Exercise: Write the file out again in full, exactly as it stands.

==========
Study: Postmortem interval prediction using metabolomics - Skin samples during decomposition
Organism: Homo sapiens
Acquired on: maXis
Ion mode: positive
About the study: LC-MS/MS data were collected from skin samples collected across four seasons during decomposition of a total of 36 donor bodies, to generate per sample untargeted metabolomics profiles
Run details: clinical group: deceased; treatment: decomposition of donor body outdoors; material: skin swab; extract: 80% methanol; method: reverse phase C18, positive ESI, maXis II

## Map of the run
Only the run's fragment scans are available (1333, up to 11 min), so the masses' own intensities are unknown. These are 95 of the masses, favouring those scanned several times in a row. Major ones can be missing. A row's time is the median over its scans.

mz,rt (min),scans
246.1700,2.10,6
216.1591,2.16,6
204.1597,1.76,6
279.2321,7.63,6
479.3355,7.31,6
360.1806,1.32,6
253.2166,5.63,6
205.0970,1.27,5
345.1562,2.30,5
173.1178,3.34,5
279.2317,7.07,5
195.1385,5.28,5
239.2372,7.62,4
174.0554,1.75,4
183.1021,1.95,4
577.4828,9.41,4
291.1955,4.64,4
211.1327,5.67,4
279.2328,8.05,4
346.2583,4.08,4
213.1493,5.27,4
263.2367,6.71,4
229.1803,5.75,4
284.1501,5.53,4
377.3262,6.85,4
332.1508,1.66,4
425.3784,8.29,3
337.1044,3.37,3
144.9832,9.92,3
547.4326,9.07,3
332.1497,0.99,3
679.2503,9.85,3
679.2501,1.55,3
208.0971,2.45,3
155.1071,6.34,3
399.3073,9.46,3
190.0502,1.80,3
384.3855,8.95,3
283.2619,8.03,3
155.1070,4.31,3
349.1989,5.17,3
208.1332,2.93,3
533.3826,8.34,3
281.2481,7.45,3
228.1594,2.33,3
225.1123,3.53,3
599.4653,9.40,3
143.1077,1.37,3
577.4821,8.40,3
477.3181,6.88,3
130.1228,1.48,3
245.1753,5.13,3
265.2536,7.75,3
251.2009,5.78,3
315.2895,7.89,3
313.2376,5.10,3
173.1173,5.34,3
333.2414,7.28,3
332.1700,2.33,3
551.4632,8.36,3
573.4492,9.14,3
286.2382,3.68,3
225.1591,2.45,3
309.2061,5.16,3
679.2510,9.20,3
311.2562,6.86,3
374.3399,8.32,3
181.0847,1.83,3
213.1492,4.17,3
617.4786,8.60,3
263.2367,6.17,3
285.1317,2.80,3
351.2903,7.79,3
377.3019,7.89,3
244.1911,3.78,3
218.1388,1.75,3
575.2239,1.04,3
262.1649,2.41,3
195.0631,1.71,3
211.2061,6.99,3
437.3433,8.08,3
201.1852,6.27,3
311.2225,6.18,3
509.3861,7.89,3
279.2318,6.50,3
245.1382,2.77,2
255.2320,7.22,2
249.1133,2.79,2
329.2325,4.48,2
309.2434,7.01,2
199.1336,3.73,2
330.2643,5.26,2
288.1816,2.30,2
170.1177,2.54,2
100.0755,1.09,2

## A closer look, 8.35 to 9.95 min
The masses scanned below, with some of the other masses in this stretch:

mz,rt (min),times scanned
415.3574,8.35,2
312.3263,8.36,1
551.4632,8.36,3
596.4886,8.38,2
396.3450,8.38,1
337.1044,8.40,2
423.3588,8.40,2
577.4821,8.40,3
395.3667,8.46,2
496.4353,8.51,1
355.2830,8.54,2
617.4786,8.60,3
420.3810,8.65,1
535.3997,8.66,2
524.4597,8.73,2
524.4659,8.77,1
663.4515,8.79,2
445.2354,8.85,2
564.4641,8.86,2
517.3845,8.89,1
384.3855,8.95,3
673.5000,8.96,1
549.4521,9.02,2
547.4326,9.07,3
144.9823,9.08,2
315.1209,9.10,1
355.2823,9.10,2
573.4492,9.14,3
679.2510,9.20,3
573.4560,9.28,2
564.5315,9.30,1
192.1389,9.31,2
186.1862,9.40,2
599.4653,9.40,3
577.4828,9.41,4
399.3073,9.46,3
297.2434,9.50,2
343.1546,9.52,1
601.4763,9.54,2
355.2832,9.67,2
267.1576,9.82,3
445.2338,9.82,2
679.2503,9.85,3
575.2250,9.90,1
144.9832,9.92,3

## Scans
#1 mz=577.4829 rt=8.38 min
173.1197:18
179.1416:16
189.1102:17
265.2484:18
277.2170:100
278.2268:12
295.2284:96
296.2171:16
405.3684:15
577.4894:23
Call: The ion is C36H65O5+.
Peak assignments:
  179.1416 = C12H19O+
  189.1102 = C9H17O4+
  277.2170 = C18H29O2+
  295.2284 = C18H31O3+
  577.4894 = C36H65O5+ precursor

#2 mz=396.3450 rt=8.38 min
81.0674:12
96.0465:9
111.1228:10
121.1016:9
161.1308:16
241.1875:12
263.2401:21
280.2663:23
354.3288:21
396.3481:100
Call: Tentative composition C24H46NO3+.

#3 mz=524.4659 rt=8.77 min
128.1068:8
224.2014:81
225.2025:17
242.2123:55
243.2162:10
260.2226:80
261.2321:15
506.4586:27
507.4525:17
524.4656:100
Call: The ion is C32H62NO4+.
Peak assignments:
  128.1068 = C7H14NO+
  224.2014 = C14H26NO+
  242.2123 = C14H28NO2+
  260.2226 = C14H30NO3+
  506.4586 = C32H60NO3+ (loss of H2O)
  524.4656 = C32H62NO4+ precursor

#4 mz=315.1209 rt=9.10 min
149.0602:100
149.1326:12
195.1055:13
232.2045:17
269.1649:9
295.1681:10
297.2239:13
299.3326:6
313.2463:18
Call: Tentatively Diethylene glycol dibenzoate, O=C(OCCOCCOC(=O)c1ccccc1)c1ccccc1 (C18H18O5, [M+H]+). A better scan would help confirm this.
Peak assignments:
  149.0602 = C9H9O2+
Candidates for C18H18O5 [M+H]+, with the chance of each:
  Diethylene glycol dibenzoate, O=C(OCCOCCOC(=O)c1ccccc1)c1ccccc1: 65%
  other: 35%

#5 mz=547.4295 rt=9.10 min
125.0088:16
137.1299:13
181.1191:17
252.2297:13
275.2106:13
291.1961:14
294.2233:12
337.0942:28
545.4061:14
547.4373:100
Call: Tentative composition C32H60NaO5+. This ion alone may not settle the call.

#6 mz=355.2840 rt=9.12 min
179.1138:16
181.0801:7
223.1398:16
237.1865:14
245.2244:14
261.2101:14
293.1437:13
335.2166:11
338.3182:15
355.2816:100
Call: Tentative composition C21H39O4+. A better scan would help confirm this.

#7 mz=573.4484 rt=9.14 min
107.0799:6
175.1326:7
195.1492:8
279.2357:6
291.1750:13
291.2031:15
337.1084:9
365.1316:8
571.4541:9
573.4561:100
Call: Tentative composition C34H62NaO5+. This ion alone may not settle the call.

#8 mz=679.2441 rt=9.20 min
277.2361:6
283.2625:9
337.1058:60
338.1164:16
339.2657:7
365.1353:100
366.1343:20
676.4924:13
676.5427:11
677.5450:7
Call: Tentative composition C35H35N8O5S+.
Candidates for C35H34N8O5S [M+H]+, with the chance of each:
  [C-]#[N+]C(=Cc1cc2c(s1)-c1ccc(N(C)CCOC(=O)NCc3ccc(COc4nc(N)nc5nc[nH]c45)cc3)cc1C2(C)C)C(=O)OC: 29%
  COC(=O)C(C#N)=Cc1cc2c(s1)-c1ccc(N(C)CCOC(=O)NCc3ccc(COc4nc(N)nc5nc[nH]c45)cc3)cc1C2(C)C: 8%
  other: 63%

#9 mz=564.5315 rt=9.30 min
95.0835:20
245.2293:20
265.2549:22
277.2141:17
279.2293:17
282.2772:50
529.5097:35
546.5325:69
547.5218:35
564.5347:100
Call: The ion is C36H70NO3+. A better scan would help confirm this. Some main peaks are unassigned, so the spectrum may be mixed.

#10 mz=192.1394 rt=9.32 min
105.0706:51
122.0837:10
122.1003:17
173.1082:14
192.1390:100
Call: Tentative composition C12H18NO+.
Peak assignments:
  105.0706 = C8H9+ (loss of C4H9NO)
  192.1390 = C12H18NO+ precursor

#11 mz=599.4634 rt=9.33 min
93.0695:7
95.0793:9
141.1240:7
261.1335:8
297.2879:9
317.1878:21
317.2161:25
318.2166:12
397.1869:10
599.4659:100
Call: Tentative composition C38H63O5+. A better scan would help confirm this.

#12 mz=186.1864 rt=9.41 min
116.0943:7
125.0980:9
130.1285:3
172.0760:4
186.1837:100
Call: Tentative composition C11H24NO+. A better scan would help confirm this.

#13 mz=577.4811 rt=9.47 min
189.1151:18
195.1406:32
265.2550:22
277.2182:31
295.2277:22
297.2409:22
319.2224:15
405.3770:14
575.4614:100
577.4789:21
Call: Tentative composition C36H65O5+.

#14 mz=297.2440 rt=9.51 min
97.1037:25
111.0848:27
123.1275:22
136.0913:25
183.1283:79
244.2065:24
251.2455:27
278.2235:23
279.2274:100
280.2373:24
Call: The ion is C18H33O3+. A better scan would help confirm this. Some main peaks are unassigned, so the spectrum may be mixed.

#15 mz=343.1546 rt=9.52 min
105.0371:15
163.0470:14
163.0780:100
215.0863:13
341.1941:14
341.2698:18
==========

Study: Postmortem interval prediction using metabolomics - Skin samples during decomposition
Organism: Homo sapiens
Acquired on: maXis
Ion mode: positive
About the study: LC-MS/MS data were collected from skin samples collected across four seasons during decomposition of a total of 36 donor bodies, to generate per sample untargeted metabolomics profiles
Run details: clinical group: deceased; treatment: decomposition of donor body outdoors; material: skin swab; extract: 80% methanol; method: reverse phase C18, positive ESI, maXis II

## Map of the run
Only the run's fragment scans are available (1333, up to 11 min), so the masses' own intensities are unknown. These are 95 of the masses, favouring those scanned several times in a row. Major ones can be missing. A row's time is the median over its scans.

mz,rt (min),scans
246.1700,2.10,6
216.1591,2.16,6
204.1597,1.76,6
279.2321,7.63,6
479.3355,7.31,6
360.1806,1.32,6
253.2166,5.63,6
205.0970,1.27,5
345.1562,2.30,5
173.1178,3.34,5
279.2317,7.07,5
195.1385,5.28,5
239.2372,7.62,4
174.0554,1.75,4
183.1021,1.95,4
577.4828,9.41,4
291.1955,4.64,4
211.1327,5.67,4
279.2328,8.05,4
346.2583,4.08,4
213.1493,5.27,4
263.2367,6.71,4
229.1803,5.75,4
284.1501,5.53,4
377.3262,6.85,4
332.1508,1.66,4
425.3784,8.29,3
337.1044,3.37,3
144.9832,9.92,3
547.4326,9.07,3
332.1497,0.99,3
679.2503,9.85,3
679.2501,1.55,3
208.0971,2.45,3
155.1071,6.34,3
399.3073,9.46,3
190.0502,1.80,3
384.3855,8.95,3
283.2619,8.03,3
155.1070,4.31,3
349.1989,5.17,3
208.1332,2.93,3
533.3826,8.34,3
281.2481,7.45,3
228.1594,2.33,3
225.1123,3.53,3
599.4653,9.40,3
143.1077,1.37,3
577.4821,8.40,3
477.3181,6.88,3
130.1228,1.48,3
245.1753,5.13,3
265.2536,7.75,3
251.2009,5.78,3
315.2895,7.89,3
313.2376,5.10,3
173.1173,5.34,3
333.2414,7.28,3
332.1700,2.33,3
551.4632,8.36,3
573.4492,9.14,3
286.2382,3.68,3
225.1591,2.45,3
309.2061,5.16,3
679.2510,9.20,3
311.2562,6.86,3
374.3399,8.32,3
181.0847,1.83,3
213.1492,4.17,3
617.4786,8.60,3
263.2367,6.17,3
285.1317,2.80,3
351.2903,7.79,3
377.3019,7.89,3
244.1911,3.78,3
218.1388,1.75,3
575.2239,1.04,3
262.1649,2.41,3
195.0631,1.71,3
211.2061,6.99,3
437.3433,8.08,3
201.1852,6.27,3
311.2225,6.18,3
509.3861,7.89,3
279.2318,6.50,3
245.1382,2.77,2
255.2320,7.22,2
249.1133,2.79,2
329.2325,4.48,2
309.2434,7.01,2
199.1336,3.73,2
330.2643,5.26,2
288.1816,2.30,2
170.1177,2.54,2
100.0755,1.09,2

## A closer look, 8.35 to 9.95 min
The masses scanned below, with some of the other masses in this stretch:

mz,rt (min),times scanned
415.3574,8.35,2
312.3263,8.36,1
551.4632,8.36,3
596.4886,8.38,2
396.3450,8.38,1
337.1044,8.40,2
423.3588,8.40,2
577.4821,8.40,3
395.3667,8.46,2
496.4353,8.51,1
355.2830,8.54,2
617.4786,8.60,3
420.3810,8.65,1
535.3997,8.66,2
524.4597,8.73,2
524.4659,8.77,1
663.4515,8.79,2
445.2354,8.85,2
564.4641,8.86,2
517.3845,8.89,1
384.3855,8.95,3
673.5000,8.96,1
549.4521,9.02,2
547.4326,9.07,3
144.9823,9.08,2
315.1209,9.10,1
355.2823,9.10,2
573.4492,9.14,3
679.2510,9.20,3
573.4560,9.28,2
564.5315,9.30,1
192.1389,9.31,2
186.1862,9.40,2
599.4653,9.40,3
577.4828,9.41,4
399.3073,9.46,3
297.2434,9.50,2
343.1546,9.52,1
601.4763,9.54,2
355.2832,9.67,2
267.1576,9.82,3
445.2338,9.82,2
679.2503,9.85,3
575.2250,9.90,1
144.9832,9.92,3

## Scans
#1 mz=577.4829 rt=8.38 min
173.1197:18
179.1416:16
189.1102:17
265.2484:18
277.2170:100
278.2268:12
295.2284:96
296.2171:16
405.3684:15
577.4894:23
Call: The ion is C36H65O5+.
Peak assignments:
  179.1416 = C12H19O+
  189.1102 = C9H17O4+
  277.2170 = C18H29O2+
  295.2284 = C18H31O3+
  577.4894 = C36H65O5+ precursor

#2 mz=396.3450 rt=8.38 min
81.0674:12
96.0465:9
111.1228:10
121.1016:9
161.1308:16
241.1875:12
263.2401:21
280.2663:23
354.3288:21
396.3481:100
Call: Tentative composition C24H46NO3+.

#3 mz=524.4659 rt=8.77 min
128.1068:8
224.2014:81
225.2025:17
242.2123:55
243.2162:10
260.2226:80
261.2321:15
506.4586:27
507.4525:17
524.4656:100
Call: The ion is C32H62NO4+.
Peak assignments:
  128.1068 = C7H14NO+
  224.2014 = C14H26NO+
  242.2123 = C14H28NO2+
  260.2226 = C14H30NO3+
  506.4586 = C32H60NO3+ (loss of H2O)
  524.4656 = C32H62NO4+ precursor

#4 mz=315.1209 rt=9.10 min
149.0602:100
149.1326:12
195.1055:13
232.2045:17
269.1649:9
295.1681:10
297.2239:13
299.3326:6
313.2463:18
Call: Tentatively Diethylene glycol dibenzoate, O=C(OCCOCCOC(=O)c1ccccc1)c1ccccc1 (C18H18O5, [M+H]+). A better scan would help confirm this.
Peak assignments:
  149.0602 = C9H9O2+
Candidates for C18H18O5 [M+H]+, with the chance of each:
  Diethylene glycol dibenzoate, O=C(OCCOCCOC(=O)c1ccccc1)c1ccccc1: 65%
  other: 35%

#5 mz=547.4295 rt=9.10 min
125.0088:16
137.1299:13
181.1191:17
252.2297:13
275.2106:13
291.1961:14
294.2233:12
337.0942:28
545.4061:14
547.4373:100
Call: Tentative composition C32H60NaO5+. This ion alone may not settle the call.

#6 mz=355.2840 rt=9.12 min
179.1138:16
181.0801:7
223.1398:16
237.1865:14
245.2244:14
261.2101:14
293.1437:13
335.2166:11
338.3182:15
355.2816:100
Call: Tentative composition C21H39O4+. A better scan would help confirm this.

#7 mz=573.4484 rt=9.14 min
107.0799:6
175.1326:7
195.1492:8
279.2357:6
291.1750:13
291.2031:15
337.1084:9
365.1316:8
571.4541:9
573.4561:100
Call: Tentative composition C34H62NaO5+. This ion alone may not settle the call.

#8 mz=679.2441 rt=9.20 min
277.2361:6
283.2625:9
337.1058:60
338.1164:16
339.2657:7
365.1353:100
366.1343:20
676.4924:13
676.5427:11
677.5450:7
Call: Tentative composition C35H35N8O5S+.
Candidates for C35H34N8O5S [M+H]+, with the chance of each:
  [C-]#[N+]C(=Cc1cc2c(s1)-c1ccc(N(C)CCOC(=O)NCc3ccc(COc4nc(N)nc5nc[nH]c45)cc3)cc1C2(C)C)C(=O)OC: 29%
  COC(=O)C(C#N)=Cc1cc2c(s1)-c1ccc(N(C)CCOC(=O)NCc3ccc(COc4nc(N)nc5nc[nH]c45)cc3)cc1C2(C)C: 8%
  other: 63%

#9 mz=564.5315 rt=9.30 min
95.0835:20
245.2293:20
265.2549:22
277.2141:17
279.2293:17
282.2772:50
529.5097:35
546.5325:69
547.5218:35
564.5347:100
Call: The ion is C36H70NO3+. A better scan would help confirm this. Some main peaks are unassigned, so the spectrum may be mixed.

#10 mz=192.1394 rt=9.32 min
105.0706:51
122.0837:10
122.1003:17
173.1082:14
192.1390:100
Call: Tentative composition C12H18NO+.
Peak assignments:
  105.0706 = C8H9+ (loss of C4H9NO)
  192.1390 = C12H18NO+ precursor

#11 mz=599.4634 rt=9.33 min
93.0695:7
95.0793:9
141.1240:7
261.1335:8
297.2879:9
317.1878:21
317.2161:25
318.2166:12
397.1869:10
599.4659:100
Call: Tentative composition C38H63O5+. A better scan would help confirm this.

#12 mz=186.1864 rt=9.41 min
116.0943:7
125.0980:9
130.1285:3
172.0760:4
186.1837:100
Call: Tentative composition C11H24NO+. A better scan would help confirm this.

#13 mz=577.4811 rt=9.47 min
189.1151:18
195.1406:32
265.2550:22
277.2182:31
295.2277:22
297.2409:22
319.2224:15
405.3770:14
575.4614:100
577.4789:21
Call: Tentative composition C36H65O5+.

#14 mz=297.2440 rt=9.51 min
97.1037:25
111.0848:27
123.1275:22
136.0913:25
183.1283:79
244.2065:24
251.2455:27
278.2235:23
279.2274:100
280.2373:24
Call: The ion is C18H33O3+. A better scan would help confirm this. Some main peaks are unassigned, so the spectrum may be mixed.

#15 mz=343.1546 rt=9.52 min
105.0371:15
163.0470:14
163.0780:100
215.0863:13
341.1941:14
341.2698:18